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I have a few years worth of C++ professional experience under my belt. Recently, I decided to look for a new job, and found out that find a C++ job is not as easy as it used to be.

Nearly all jobs posting and head hunters are in the market for Java/C# developers.
Event though I have a some experience with Java, it's not enough to make me interesting to any of the companies I applied for.

I've decided that after I get a new job (C++ as it appears) I must get my hands dirty with Java or C# .

Currently, my only possible plan is to either join or start my own open source project. But will it be enough? Can such a project replace 2-3 years of working in a commercial company?

Is there another way to make the transition?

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4 Answers

You have to remember that being a programmer isn't about learning any specific language; if you pigeon hole yourself into a specific technology, chances are that eventually you will be out of the job or every few years you will become stressed out because you have to learn something new. Remember that the core concepts (OOP, data structures/algos, scripting vs compiled languages, database theory, etc) exist outside of the context of any programming language you want to apply it - just like the concept that 1 + 1 = 2 exists regardless of the fact that you speak English or French. So accept that you will always have to learn something new and approach this with an open mind and it will make your life as a programmer a lot easier.

Also, you might be looking at things in the wrong light. I think its a fair argument that someone with solid C++ experience would be just as strong of a candidate as a programmer with solid C#/Java experience. While you may not be familiar with all of the syntax and common tools/libraries to each environment, having experience with C++ means you've been dealing with memory management a lot more than someone used to a managed environment and so while someone used to programming in a strictly managed environment might not always think about what the garbage collector is doing or how the vtable works in the context of dynamic binding, having experience with pointers, destructors and virtual methods allows you to understand what is going on "under the hood" inside of the managed C# or Java environments.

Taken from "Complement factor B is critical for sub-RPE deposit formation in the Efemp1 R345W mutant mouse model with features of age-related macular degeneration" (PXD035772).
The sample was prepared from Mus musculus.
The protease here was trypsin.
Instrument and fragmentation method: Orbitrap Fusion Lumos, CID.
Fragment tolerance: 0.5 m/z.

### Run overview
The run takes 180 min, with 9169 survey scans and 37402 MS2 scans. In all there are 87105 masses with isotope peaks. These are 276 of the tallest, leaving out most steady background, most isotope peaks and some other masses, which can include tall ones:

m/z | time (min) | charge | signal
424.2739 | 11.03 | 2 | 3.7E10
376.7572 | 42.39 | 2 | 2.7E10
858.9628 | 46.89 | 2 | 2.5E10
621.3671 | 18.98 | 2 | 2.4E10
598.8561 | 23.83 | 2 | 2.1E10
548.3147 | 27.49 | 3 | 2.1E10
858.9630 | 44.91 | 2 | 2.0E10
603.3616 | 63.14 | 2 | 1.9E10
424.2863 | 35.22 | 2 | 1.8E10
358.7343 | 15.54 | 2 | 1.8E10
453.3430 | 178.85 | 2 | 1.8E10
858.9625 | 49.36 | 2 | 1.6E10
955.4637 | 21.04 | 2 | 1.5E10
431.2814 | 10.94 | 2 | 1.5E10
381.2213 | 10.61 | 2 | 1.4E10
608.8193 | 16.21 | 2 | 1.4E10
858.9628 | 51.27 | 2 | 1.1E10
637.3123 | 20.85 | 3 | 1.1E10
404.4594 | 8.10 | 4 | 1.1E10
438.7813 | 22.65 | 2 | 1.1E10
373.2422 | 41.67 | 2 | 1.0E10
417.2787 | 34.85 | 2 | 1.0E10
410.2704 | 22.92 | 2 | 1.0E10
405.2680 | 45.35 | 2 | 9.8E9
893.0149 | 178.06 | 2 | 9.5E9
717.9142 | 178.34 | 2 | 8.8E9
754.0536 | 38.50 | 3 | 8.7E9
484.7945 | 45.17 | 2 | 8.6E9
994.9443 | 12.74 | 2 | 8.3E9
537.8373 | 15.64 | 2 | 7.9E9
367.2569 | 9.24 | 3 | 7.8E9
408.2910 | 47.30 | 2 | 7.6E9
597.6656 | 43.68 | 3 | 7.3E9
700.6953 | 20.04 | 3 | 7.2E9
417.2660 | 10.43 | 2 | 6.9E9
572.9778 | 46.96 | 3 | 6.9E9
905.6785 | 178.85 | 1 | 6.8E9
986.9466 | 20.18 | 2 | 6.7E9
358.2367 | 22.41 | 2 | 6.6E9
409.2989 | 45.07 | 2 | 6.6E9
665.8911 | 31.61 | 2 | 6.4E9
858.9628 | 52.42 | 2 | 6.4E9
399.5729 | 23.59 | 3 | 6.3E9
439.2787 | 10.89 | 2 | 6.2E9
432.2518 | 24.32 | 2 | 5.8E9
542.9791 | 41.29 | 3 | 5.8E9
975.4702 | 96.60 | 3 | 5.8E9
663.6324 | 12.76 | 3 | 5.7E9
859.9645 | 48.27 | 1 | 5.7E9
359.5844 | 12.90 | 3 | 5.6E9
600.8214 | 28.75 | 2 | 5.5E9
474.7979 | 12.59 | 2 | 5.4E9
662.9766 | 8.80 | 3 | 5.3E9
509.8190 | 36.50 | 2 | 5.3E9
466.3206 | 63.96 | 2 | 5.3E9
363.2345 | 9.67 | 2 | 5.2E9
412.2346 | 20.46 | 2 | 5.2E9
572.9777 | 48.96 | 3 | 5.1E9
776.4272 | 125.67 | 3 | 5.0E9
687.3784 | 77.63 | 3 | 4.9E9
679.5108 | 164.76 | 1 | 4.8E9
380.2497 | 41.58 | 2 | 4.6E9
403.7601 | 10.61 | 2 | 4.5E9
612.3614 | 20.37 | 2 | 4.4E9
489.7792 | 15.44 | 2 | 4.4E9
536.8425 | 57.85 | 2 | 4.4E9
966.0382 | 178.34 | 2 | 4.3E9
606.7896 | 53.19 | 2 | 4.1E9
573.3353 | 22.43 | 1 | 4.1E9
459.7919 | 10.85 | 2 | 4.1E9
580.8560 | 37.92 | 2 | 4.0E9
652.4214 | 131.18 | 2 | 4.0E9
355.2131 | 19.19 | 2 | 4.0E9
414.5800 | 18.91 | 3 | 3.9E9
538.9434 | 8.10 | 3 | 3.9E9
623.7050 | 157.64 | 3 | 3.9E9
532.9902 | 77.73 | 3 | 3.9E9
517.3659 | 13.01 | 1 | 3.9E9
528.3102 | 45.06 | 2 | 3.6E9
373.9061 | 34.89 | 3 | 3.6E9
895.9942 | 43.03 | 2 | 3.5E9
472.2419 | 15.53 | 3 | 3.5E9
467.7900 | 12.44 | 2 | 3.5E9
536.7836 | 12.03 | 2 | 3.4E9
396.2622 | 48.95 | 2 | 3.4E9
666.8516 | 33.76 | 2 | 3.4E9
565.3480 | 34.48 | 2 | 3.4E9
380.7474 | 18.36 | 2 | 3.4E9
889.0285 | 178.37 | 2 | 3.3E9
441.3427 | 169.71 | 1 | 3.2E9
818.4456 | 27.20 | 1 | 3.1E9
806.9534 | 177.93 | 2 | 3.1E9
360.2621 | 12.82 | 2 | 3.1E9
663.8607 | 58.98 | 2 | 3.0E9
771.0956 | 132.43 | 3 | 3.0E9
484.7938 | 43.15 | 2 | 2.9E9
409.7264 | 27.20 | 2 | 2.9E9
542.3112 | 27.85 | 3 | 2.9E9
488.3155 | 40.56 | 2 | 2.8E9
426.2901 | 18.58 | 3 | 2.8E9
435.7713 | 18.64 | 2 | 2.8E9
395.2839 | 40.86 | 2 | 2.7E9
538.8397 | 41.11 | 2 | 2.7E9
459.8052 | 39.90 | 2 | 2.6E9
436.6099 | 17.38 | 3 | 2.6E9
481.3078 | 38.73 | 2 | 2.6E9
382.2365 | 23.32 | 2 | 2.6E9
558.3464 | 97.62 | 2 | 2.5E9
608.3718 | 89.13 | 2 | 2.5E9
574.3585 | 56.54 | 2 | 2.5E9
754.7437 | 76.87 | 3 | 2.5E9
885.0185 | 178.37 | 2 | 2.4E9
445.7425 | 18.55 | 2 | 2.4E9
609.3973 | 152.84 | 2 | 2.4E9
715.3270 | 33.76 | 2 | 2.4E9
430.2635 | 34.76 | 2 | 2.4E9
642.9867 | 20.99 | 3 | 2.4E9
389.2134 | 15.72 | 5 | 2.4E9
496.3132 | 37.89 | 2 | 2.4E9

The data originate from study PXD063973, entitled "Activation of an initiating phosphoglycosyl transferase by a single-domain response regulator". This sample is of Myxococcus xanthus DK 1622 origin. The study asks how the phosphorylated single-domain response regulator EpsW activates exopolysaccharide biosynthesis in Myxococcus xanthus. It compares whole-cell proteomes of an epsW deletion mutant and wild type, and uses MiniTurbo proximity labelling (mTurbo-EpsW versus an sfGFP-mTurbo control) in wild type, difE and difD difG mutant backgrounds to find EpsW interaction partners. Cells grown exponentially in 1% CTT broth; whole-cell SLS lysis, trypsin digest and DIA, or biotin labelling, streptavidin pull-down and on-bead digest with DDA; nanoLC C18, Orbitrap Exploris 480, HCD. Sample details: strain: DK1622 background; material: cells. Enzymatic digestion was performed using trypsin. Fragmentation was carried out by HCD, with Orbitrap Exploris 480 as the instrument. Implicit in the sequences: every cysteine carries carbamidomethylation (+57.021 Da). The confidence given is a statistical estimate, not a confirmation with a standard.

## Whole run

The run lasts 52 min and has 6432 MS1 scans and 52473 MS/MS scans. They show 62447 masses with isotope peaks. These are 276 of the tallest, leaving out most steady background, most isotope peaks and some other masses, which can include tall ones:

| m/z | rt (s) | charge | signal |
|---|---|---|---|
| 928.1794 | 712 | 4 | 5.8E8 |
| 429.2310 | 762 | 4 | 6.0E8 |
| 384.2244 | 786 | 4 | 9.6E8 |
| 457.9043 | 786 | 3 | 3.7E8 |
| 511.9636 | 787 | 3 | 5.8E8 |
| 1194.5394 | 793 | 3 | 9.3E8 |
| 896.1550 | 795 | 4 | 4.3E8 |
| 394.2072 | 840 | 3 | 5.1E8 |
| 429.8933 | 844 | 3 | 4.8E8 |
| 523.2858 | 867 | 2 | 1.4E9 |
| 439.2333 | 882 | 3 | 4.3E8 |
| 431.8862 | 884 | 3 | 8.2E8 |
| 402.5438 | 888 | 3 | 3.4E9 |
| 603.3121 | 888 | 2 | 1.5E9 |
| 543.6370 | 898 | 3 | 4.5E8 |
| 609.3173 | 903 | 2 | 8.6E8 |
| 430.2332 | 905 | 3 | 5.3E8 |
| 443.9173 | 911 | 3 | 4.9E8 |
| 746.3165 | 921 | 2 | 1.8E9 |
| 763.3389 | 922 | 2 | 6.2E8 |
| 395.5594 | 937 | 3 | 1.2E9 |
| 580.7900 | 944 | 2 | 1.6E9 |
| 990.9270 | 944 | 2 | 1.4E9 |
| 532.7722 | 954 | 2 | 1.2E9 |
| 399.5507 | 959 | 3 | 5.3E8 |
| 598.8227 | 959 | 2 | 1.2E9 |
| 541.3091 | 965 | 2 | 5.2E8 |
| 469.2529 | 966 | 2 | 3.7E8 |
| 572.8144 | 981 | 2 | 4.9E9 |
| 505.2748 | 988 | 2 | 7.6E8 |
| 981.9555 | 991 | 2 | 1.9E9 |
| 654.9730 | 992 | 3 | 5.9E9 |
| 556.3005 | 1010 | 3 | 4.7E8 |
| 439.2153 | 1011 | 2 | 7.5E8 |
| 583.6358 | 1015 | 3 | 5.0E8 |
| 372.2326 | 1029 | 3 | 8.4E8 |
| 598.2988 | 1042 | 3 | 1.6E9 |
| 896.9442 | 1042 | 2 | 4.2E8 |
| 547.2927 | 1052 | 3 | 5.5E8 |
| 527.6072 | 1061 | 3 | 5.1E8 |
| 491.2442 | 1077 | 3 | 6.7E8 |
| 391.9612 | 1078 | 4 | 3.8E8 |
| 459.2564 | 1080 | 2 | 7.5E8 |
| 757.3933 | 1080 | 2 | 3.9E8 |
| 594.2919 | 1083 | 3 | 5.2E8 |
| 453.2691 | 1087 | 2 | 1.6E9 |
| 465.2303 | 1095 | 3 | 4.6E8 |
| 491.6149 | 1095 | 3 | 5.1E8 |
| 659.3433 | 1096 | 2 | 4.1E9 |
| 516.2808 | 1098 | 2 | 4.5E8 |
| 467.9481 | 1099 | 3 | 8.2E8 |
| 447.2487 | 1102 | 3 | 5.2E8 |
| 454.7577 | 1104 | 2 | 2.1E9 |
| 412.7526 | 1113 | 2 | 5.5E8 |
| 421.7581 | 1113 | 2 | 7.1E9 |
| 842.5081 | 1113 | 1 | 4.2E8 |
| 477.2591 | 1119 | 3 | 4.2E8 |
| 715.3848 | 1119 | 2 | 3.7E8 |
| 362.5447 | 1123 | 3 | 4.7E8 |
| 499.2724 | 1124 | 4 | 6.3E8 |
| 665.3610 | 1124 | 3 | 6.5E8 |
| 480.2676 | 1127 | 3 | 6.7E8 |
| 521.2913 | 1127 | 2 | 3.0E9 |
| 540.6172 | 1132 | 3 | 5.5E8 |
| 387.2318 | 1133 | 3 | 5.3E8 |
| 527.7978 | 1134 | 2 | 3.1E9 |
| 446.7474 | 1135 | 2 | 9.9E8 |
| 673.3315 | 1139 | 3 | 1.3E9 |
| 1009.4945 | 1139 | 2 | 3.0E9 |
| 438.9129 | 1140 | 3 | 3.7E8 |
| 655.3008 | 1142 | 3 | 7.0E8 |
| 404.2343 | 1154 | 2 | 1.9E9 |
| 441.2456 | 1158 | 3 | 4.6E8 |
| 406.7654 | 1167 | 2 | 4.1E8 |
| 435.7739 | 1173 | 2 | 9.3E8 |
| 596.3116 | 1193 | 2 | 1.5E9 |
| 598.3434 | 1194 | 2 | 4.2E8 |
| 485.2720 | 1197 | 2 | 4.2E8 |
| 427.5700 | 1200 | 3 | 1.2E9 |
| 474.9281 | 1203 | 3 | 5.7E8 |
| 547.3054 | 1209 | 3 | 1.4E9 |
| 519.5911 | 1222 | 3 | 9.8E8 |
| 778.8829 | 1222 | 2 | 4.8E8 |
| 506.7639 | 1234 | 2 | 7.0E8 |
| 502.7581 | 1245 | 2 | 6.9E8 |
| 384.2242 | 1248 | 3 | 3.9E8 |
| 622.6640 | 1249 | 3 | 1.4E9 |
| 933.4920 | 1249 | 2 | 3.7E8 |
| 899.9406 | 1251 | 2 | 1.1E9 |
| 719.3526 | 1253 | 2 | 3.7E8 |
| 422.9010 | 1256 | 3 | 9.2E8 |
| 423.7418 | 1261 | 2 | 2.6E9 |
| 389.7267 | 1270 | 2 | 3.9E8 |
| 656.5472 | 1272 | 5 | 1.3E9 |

I guess what I'm trying to say is that while working on open source projects would be a good use of your time, I wouldn't worry too much about not knowing C#/Java with respect to getting a job. By all means, explore and learn as much as you can; but any company willing to pass up a programmer with solid C++ experience simply because they don't have C#/Java experience really isn't managing their technical resources properly and probably isn't a good place for you to be.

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That all sounds great to all of us developers out there in theory, but the reality is that the far majority of companies aren't managing their technical resources properly according to your definition. While I agree with some of your statements, the fact is companies don't even want people with experience in Java, they want experience in Spring, Hibernate, JEE, WebSphere and whatever other technologies they actually use. They don't want to teach all of these things to future employees (exception for junior positions) and in most cases, they don't need to. –  Robin Nov 19 '10 at 19:26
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Personally, if I had a candidate with strong C++ experience, and a fairly active and successful Java based open source project, I would have no fear hiring him for Java development...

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The first thing I advice is to read Java Developer Exam Guide, 2nd edition. In a week it will give you nearly all basic knowledge about java.

After it the participating in an opensource project will give you the great experience and the answers you will be questioned while examination for a new work.

Just remember that the world of java consists of a lot of technology and you would better choice what area you want to work with: web, standalone applications, mobile development or something else.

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I think for starters, joining an open source project will be more beneficial than starting your own. Reading/understanding how others write code will give you the greatest educational liftoff at the moment.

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